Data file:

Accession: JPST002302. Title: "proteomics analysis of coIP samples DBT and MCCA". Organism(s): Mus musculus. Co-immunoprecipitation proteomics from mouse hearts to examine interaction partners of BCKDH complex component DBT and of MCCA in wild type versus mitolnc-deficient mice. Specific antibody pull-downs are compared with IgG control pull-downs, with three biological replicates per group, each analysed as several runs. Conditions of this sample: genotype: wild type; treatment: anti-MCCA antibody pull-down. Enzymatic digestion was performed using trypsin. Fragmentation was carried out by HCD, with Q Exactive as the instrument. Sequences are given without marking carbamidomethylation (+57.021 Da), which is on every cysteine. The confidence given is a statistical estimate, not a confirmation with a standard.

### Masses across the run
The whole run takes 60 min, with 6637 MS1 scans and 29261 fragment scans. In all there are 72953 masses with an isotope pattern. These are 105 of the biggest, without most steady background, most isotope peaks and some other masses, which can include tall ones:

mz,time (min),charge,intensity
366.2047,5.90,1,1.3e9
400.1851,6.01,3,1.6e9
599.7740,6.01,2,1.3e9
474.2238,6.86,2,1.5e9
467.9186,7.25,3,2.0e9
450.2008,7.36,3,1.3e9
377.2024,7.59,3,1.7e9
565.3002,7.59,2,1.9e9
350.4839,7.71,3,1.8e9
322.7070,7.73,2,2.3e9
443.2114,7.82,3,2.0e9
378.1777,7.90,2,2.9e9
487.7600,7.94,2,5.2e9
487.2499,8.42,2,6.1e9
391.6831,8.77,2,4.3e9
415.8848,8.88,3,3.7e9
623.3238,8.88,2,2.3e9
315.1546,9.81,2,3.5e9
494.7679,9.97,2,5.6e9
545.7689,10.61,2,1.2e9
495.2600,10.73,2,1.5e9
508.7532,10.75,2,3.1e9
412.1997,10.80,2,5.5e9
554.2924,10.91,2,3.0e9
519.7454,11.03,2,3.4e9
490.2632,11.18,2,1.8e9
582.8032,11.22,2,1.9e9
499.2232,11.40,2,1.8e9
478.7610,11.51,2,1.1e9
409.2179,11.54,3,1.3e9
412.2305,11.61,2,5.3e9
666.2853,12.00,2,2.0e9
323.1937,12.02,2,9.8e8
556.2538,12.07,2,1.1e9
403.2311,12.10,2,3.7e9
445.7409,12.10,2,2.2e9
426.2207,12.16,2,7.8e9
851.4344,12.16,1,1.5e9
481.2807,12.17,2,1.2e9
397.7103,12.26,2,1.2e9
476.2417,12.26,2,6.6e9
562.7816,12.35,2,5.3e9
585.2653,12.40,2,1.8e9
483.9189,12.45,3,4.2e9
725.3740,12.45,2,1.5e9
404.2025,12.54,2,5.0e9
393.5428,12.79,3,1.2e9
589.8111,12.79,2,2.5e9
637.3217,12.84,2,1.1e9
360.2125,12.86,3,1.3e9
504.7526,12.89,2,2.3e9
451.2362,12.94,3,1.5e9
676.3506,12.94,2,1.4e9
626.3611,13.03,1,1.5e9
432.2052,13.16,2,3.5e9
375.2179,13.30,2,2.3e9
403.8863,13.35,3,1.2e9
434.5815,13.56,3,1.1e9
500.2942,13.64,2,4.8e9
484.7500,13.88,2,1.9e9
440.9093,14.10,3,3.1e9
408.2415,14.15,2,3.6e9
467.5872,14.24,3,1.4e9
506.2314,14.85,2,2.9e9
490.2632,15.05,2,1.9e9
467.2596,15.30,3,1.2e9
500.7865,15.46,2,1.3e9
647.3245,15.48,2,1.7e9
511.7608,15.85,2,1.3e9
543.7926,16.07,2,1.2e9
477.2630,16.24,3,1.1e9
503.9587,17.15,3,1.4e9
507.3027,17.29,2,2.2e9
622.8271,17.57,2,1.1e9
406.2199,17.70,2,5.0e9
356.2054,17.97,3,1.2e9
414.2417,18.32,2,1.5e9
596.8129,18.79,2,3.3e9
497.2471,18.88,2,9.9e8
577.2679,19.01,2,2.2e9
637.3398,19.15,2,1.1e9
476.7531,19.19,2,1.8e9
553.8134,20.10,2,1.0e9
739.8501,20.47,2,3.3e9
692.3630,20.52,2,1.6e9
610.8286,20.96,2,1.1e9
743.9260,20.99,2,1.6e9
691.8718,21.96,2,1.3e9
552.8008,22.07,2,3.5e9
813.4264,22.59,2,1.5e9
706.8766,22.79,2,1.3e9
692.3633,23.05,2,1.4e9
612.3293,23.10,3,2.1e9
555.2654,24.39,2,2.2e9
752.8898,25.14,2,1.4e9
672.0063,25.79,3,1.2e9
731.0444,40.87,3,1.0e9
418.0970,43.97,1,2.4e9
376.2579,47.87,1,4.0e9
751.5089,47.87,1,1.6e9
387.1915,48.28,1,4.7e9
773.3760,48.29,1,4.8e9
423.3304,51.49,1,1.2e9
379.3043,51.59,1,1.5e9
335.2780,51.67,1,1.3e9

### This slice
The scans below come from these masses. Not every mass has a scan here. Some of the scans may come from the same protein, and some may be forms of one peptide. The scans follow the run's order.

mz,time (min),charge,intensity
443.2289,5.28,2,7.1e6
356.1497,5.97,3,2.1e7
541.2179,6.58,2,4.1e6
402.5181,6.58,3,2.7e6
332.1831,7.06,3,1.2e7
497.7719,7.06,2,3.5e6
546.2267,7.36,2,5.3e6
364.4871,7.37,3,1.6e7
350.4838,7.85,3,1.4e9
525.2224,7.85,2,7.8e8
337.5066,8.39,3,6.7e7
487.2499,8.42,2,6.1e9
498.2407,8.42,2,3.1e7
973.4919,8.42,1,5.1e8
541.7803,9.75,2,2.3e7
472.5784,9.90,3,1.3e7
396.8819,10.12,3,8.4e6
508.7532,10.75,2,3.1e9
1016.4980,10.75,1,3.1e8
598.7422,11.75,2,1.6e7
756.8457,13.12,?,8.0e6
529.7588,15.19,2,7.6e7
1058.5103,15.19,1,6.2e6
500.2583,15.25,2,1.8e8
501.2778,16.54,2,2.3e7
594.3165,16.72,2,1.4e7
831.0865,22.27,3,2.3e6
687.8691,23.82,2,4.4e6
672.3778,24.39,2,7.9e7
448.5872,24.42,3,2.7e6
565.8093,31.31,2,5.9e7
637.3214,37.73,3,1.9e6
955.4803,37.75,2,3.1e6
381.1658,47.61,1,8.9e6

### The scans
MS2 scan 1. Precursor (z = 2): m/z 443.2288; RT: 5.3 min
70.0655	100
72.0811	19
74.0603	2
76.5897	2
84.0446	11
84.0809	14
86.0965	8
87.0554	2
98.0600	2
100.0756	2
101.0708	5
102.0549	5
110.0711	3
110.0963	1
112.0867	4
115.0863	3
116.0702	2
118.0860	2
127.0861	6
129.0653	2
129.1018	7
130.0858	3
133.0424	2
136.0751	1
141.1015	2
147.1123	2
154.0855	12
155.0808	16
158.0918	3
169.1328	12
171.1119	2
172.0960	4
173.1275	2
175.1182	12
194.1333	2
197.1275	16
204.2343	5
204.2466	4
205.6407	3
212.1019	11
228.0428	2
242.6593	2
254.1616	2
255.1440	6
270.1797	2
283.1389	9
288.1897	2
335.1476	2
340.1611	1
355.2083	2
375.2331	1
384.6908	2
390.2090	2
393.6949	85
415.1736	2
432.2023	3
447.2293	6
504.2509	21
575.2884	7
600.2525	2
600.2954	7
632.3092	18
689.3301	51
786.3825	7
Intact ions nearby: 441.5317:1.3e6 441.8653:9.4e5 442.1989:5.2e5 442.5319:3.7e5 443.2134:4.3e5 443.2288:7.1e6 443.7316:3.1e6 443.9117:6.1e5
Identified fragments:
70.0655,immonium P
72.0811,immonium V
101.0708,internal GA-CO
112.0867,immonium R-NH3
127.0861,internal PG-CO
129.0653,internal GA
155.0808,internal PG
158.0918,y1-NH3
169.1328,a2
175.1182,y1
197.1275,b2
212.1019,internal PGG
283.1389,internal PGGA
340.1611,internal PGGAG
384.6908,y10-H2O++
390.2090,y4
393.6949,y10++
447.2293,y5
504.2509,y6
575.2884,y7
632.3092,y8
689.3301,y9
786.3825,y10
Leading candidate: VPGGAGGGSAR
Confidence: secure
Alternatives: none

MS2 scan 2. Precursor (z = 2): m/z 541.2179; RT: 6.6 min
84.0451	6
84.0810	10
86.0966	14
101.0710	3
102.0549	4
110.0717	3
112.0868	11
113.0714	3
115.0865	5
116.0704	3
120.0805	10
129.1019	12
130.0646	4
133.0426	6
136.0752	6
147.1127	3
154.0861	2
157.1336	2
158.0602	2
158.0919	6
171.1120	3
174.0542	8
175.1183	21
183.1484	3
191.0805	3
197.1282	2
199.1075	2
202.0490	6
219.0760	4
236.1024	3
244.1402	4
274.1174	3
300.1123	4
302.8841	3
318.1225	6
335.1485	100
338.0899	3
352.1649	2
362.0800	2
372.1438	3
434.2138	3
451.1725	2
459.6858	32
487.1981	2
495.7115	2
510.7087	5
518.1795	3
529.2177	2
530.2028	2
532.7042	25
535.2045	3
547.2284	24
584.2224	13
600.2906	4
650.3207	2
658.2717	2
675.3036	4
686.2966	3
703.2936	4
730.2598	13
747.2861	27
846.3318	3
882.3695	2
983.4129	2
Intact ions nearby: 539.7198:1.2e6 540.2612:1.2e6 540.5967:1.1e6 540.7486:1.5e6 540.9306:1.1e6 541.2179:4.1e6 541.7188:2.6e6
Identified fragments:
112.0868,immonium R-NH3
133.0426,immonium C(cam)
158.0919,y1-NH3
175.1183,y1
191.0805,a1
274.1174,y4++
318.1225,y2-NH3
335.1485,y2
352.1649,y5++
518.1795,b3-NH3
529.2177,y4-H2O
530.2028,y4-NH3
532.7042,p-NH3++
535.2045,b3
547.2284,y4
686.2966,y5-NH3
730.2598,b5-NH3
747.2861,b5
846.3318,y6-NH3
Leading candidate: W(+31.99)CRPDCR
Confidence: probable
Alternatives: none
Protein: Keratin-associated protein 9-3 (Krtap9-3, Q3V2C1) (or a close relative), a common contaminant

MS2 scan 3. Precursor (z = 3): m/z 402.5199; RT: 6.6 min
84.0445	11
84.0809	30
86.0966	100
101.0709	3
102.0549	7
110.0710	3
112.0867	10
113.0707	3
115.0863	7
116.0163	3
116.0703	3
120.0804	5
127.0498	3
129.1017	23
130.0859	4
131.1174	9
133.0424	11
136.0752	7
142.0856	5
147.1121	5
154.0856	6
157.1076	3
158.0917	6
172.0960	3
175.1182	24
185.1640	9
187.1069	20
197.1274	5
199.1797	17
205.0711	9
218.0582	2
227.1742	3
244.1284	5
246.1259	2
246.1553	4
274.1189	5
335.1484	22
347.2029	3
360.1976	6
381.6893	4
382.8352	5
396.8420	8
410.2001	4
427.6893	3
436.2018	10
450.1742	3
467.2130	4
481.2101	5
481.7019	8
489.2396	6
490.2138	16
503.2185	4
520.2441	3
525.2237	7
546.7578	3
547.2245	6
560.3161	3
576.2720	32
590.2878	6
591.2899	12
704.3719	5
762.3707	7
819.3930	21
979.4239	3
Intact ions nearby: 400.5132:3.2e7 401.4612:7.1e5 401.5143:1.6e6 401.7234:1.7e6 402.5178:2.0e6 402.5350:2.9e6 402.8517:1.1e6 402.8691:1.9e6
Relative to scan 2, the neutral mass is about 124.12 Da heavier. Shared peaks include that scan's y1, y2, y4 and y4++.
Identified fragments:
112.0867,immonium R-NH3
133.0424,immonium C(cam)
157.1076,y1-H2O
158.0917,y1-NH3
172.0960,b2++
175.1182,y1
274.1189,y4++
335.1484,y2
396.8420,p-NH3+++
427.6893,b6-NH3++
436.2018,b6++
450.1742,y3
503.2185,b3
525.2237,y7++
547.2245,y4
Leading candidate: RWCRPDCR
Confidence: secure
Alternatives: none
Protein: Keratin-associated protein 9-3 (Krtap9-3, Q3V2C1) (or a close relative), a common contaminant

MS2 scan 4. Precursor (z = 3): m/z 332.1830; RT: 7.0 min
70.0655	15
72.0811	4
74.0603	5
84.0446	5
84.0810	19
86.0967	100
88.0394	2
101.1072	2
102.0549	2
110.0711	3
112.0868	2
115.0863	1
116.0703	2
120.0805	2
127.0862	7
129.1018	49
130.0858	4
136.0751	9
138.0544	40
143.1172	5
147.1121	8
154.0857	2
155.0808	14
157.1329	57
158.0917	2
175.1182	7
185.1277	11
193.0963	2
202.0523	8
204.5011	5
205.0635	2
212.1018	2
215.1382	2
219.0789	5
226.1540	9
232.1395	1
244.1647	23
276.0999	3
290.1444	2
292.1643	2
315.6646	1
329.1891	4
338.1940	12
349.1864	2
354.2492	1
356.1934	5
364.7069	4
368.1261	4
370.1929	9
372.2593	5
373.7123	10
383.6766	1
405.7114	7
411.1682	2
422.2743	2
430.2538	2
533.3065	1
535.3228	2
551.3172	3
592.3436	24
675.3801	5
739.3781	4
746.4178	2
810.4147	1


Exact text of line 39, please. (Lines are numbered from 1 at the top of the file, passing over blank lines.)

403.2311,12.10,2,3.7e9